2-Shortage of child labor laws and environmental regs: no discernible benefit to balance sheet.
3-60 hour work weeks at 60 cents an hour (and they pay us for the bed they sleep in, boss!):  no big deal to bottom line.

Please remove your shoes and AK-47s while going through security: We also were scratching our heads over Carly’s line of attack accusing Boxer of not having authored enough legislation; we always thought conservatives were pretty much in favor of that whole…governs best which  governs least thing, no?

Simply put, isn’t breathing fire about excess regulation and then ripping your opponent for not writing enough bills sort of like complaining the restaurant food’s lousy and the portions are too small?

Let’s leave that one off the highlight reel: Another iCarly low moment came with her sputtering defense of her previous statements of support for the sacred Second Amendment rights of folks who appear on the government’s post-9/11 don’t-fly list, a dumb and  unnecessary pander to right-wing primary voters that she’s now stuck with.

Calbuzz debate hint: As a general rule, fighting from a deep defensive crouch while desperately trying to explain that you really didn’t mean to say that terrorists have an unalienable right to bear arms is only rarely an effective tactic. (And don’t get us started on her stirring call for We the People to throw off the shackles of government so we can all walk the streets, heads held high, free men armed to the teeth with assault rifles and criss-crossed bandoliers of ammo).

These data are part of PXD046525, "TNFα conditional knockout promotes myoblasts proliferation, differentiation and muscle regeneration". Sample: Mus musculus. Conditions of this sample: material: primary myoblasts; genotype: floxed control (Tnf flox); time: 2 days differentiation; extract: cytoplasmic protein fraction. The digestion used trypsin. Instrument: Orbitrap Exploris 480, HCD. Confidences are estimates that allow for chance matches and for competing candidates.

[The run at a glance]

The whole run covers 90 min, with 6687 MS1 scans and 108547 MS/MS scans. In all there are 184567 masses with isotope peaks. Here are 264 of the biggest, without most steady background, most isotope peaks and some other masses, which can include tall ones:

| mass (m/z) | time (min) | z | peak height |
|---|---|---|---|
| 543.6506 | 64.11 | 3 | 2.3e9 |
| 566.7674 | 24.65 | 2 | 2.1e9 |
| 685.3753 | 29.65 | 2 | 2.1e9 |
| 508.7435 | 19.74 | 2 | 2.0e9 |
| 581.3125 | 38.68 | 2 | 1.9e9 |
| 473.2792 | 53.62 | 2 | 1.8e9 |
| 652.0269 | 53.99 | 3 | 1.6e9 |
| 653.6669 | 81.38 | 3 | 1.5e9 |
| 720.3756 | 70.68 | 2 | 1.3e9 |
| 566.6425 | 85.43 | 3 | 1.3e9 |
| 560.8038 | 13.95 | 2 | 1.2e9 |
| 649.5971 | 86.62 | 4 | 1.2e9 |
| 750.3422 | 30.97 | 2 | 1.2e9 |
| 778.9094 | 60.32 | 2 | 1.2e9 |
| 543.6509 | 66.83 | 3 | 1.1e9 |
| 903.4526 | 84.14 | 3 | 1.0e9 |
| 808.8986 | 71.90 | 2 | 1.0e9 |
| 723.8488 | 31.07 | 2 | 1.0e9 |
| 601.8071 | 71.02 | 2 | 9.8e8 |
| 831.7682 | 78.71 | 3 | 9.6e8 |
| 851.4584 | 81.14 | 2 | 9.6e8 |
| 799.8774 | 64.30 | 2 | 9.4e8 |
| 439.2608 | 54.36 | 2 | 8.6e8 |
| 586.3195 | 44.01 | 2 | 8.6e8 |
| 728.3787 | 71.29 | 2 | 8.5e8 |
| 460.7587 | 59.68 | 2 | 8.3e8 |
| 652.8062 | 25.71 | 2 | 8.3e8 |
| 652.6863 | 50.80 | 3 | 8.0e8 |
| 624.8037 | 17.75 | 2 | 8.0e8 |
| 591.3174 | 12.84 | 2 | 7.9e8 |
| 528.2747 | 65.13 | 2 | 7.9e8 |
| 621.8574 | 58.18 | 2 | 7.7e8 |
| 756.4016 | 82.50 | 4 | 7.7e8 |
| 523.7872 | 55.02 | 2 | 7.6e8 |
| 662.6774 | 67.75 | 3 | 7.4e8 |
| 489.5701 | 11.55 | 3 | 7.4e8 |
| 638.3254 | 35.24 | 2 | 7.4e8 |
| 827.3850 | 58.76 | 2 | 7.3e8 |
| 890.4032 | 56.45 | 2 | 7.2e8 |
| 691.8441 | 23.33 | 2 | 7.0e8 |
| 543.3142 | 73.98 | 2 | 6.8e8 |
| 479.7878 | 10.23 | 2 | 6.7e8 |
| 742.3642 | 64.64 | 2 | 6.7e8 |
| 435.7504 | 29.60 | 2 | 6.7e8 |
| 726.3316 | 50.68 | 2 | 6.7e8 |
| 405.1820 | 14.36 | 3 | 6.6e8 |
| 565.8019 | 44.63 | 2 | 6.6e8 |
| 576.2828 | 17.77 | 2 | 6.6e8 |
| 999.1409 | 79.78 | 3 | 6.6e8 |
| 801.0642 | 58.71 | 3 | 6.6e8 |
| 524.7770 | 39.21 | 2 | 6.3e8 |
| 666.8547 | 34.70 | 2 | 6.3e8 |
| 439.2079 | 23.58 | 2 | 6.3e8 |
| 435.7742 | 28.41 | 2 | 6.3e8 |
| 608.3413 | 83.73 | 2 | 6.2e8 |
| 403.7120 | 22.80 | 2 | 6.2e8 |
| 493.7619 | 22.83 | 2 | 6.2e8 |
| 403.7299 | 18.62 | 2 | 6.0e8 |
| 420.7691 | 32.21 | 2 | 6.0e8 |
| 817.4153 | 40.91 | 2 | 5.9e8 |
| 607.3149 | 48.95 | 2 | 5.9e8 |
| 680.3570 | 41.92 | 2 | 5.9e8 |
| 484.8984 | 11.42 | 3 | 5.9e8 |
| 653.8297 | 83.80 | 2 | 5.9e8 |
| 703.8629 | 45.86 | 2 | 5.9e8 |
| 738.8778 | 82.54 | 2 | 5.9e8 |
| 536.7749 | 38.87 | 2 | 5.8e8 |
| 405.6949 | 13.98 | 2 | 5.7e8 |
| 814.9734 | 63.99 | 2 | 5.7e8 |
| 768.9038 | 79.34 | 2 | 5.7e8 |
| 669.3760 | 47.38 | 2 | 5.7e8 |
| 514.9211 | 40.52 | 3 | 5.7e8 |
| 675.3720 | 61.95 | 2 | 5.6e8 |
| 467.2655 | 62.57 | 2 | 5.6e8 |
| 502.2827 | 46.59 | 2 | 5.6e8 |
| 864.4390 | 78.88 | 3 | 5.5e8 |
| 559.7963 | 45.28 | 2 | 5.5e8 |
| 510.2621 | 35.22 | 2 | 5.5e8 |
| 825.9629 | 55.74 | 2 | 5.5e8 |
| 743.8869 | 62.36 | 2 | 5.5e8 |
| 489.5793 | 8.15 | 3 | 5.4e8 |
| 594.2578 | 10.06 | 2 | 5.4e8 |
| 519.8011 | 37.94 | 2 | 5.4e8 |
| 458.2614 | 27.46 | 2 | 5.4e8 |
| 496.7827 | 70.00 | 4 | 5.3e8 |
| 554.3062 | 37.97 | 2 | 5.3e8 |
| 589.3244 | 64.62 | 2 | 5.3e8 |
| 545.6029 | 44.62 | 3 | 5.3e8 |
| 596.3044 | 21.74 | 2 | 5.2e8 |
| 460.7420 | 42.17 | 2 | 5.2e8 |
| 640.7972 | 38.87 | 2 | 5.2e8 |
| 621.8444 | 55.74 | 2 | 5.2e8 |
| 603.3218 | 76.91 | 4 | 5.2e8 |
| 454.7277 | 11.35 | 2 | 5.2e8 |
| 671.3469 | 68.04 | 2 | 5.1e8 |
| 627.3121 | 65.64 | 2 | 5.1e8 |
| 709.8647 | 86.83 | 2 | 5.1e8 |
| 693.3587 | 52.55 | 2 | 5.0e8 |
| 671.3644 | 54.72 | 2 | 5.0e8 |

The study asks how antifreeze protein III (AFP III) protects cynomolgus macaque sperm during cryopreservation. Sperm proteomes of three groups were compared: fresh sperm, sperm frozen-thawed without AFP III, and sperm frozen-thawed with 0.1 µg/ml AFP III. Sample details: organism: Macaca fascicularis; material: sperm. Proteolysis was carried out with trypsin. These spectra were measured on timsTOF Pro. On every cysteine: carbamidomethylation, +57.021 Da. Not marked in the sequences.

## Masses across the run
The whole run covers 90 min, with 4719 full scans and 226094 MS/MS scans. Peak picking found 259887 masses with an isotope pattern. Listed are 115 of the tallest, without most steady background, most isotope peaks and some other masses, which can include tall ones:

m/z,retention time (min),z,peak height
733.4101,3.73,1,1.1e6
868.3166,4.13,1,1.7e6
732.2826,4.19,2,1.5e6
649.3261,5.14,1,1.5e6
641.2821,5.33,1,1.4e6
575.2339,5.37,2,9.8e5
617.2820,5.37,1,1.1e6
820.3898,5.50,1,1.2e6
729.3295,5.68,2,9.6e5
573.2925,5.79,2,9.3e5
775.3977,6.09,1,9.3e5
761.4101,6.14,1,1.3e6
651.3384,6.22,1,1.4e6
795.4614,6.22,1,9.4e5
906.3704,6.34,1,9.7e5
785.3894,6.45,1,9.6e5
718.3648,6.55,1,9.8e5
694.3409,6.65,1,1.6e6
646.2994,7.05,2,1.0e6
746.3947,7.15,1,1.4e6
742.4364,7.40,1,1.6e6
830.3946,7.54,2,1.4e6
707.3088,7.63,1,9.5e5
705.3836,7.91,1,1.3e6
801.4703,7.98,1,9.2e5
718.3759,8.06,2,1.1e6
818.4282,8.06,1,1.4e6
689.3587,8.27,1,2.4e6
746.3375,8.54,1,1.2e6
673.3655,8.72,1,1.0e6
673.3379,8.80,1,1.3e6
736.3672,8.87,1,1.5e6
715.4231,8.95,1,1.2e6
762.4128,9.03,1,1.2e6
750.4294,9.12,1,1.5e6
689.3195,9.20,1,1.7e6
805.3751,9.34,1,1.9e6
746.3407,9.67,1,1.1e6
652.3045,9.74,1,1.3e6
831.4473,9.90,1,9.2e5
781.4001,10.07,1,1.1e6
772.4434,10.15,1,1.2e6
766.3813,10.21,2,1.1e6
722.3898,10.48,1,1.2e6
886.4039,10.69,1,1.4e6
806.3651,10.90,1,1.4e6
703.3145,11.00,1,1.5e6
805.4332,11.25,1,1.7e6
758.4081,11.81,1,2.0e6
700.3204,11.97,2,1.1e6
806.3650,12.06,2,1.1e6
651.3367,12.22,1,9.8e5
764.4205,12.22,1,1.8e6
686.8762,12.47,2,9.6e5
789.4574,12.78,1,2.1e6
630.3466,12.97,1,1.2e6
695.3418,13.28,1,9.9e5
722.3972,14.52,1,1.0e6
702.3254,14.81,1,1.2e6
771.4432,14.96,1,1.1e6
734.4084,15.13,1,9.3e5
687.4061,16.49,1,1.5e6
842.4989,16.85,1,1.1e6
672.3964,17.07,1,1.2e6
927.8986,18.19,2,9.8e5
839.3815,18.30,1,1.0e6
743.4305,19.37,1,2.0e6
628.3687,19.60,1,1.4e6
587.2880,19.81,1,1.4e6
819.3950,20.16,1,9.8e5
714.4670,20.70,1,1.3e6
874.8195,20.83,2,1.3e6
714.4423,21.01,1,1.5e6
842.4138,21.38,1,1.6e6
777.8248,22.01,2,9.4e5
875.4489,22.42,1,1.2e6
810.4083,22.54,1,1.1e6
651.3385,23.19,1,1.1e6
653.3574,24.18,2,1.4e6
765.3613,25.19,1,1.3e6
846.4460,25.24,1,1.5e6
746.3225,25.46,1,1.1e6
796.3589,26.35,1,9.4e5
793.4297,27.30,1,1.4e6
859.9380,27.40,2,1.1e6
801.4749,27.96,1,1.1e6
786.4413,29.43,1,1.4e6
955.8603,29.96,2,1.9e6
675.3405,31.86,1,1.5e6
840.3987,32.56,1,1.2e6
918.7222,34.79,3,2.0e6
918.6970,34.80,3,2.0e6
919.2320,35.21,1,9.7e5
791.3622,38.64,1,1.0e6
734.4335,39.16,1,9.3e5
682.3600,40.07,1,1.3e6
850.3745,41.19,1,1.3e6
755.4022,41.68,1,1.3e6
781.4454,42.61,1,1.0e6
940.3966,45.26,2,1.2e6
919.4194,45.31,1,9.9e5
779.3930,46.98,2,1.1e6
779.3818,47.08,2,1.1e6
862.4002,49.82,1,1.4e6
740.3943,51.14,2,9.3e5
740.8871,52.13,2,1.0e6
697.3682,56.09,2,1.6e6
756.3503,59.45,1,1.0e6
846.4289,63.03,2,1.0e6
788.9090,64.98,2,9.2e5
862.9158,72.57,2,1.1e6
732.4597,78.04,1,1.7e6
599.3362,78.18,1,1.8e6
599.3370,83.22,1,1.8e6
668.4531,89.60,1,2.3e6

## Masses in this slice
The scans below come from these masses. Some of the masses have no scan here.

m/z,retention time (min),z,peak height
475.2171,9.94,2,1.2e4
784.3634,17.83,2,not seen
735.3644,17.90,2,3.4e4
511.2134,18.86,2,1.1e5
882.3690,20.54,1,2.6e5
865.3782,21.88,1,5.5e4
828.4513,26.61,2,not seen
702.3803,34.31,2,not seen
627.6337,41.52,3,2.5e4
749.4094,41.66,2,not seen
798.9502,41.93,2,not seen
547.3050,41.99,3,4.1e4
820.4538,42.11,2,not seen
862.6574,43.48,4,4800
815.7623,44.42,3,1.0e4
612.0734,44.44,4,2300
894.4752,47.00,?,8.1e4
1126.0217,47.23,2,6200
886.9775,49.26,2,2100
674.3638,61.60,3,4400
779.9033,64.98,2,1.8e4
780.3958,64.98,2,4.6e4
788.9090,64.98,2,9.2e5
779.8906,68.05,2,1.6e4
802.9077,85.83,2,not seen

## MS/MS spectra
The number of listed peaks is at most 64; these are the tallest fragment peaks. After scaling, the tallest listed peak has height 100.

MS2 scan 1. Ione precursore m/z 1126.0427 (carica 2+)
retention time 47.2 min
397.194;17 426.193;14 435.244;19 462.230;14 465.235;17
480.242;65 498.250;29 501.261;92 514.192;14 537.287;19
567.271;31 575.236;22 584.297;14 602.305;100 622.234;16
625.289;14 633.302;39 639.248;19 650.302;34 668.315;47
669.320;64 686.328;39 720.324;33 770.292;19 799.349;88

Who’s on first: It was an interesting coincidence that Boxer also managed to screw the pooch on the arms-for-dangerous-airline travelers issue.

Presented with a big ole’ hanging curve ball she should have belted into the third deck, Babs only hit a weak foul ball in her response on the matter. Rather than portraying Hurricane as a dangerous extremist intent on arming jihadis, Babs inexplicably lurched off into a nonsensical riff about how, uh, my opponents position on this issue, coming during a GOP primary debate a couple months ago, uh, really upset Tom Campbell, who, uh, almost never gets excited, but this time got so upset he said, “oh my” or something.

At which point living rooms all over California suddenly filled with conversations like:

Huh? Wot’d she say? Who’s Campbell? The soup?

No, dummy, the one running for Senate…

I thought it’s Fiorina’s running for Senate…

Oh. Yeah? Campbell’s for governor then…

No, Whitman’s for governor, the one makes the candy, not the soup…

Point of order, point of order: Babs also had no answer for Fiorina’s criticism (contradictory and politically self-canceling as it was) of her thin legislative record.

Every time Hurricane raised the issue, the junior Senator from California  started dithering about “a thousand Boxer measures” or a “thousand Boxer provisions,” language that no doubt is useful for chopping it up with the parliamentarian in the Senate cloakroom, but isn’t quite as compelling for what you might call your Real People.

Next up: Boxer’s thousand points of light…

Your slip is showing: Boxer’s worst gaffe came in her otherwise strong closing statement, which she screwed up by solemnly declaring that she is “fighting for taxes for the middle class and small business.”

Oops.

It didn’t take Babs manager Rose Kapolczynski,  always cool as the other side of the pillow, to issue one of those “What Senator Boxer meant to say” statements:

Throughout the debate, Barbara Boxer described the importance of tax cuts for small businesses and the middle class.  In her closing statement, she skipped a word mistakenly saying that she is “fighting for taxes for the middle class and small business” rather than fighting for “tax cuts for the middle class and small business,” which her record clearly demonstrates.

Freud never sleeps.

eMeg’s Secret Diary: Muffy and Bryce Come to Dinner

Wednesday, August 11th, 2010

Thanks to sources close to our imagination, Calbuzz brings you some purloined excerpts from Meg Whitman’s secret campaign diary.

Wednesday

Dear Diary,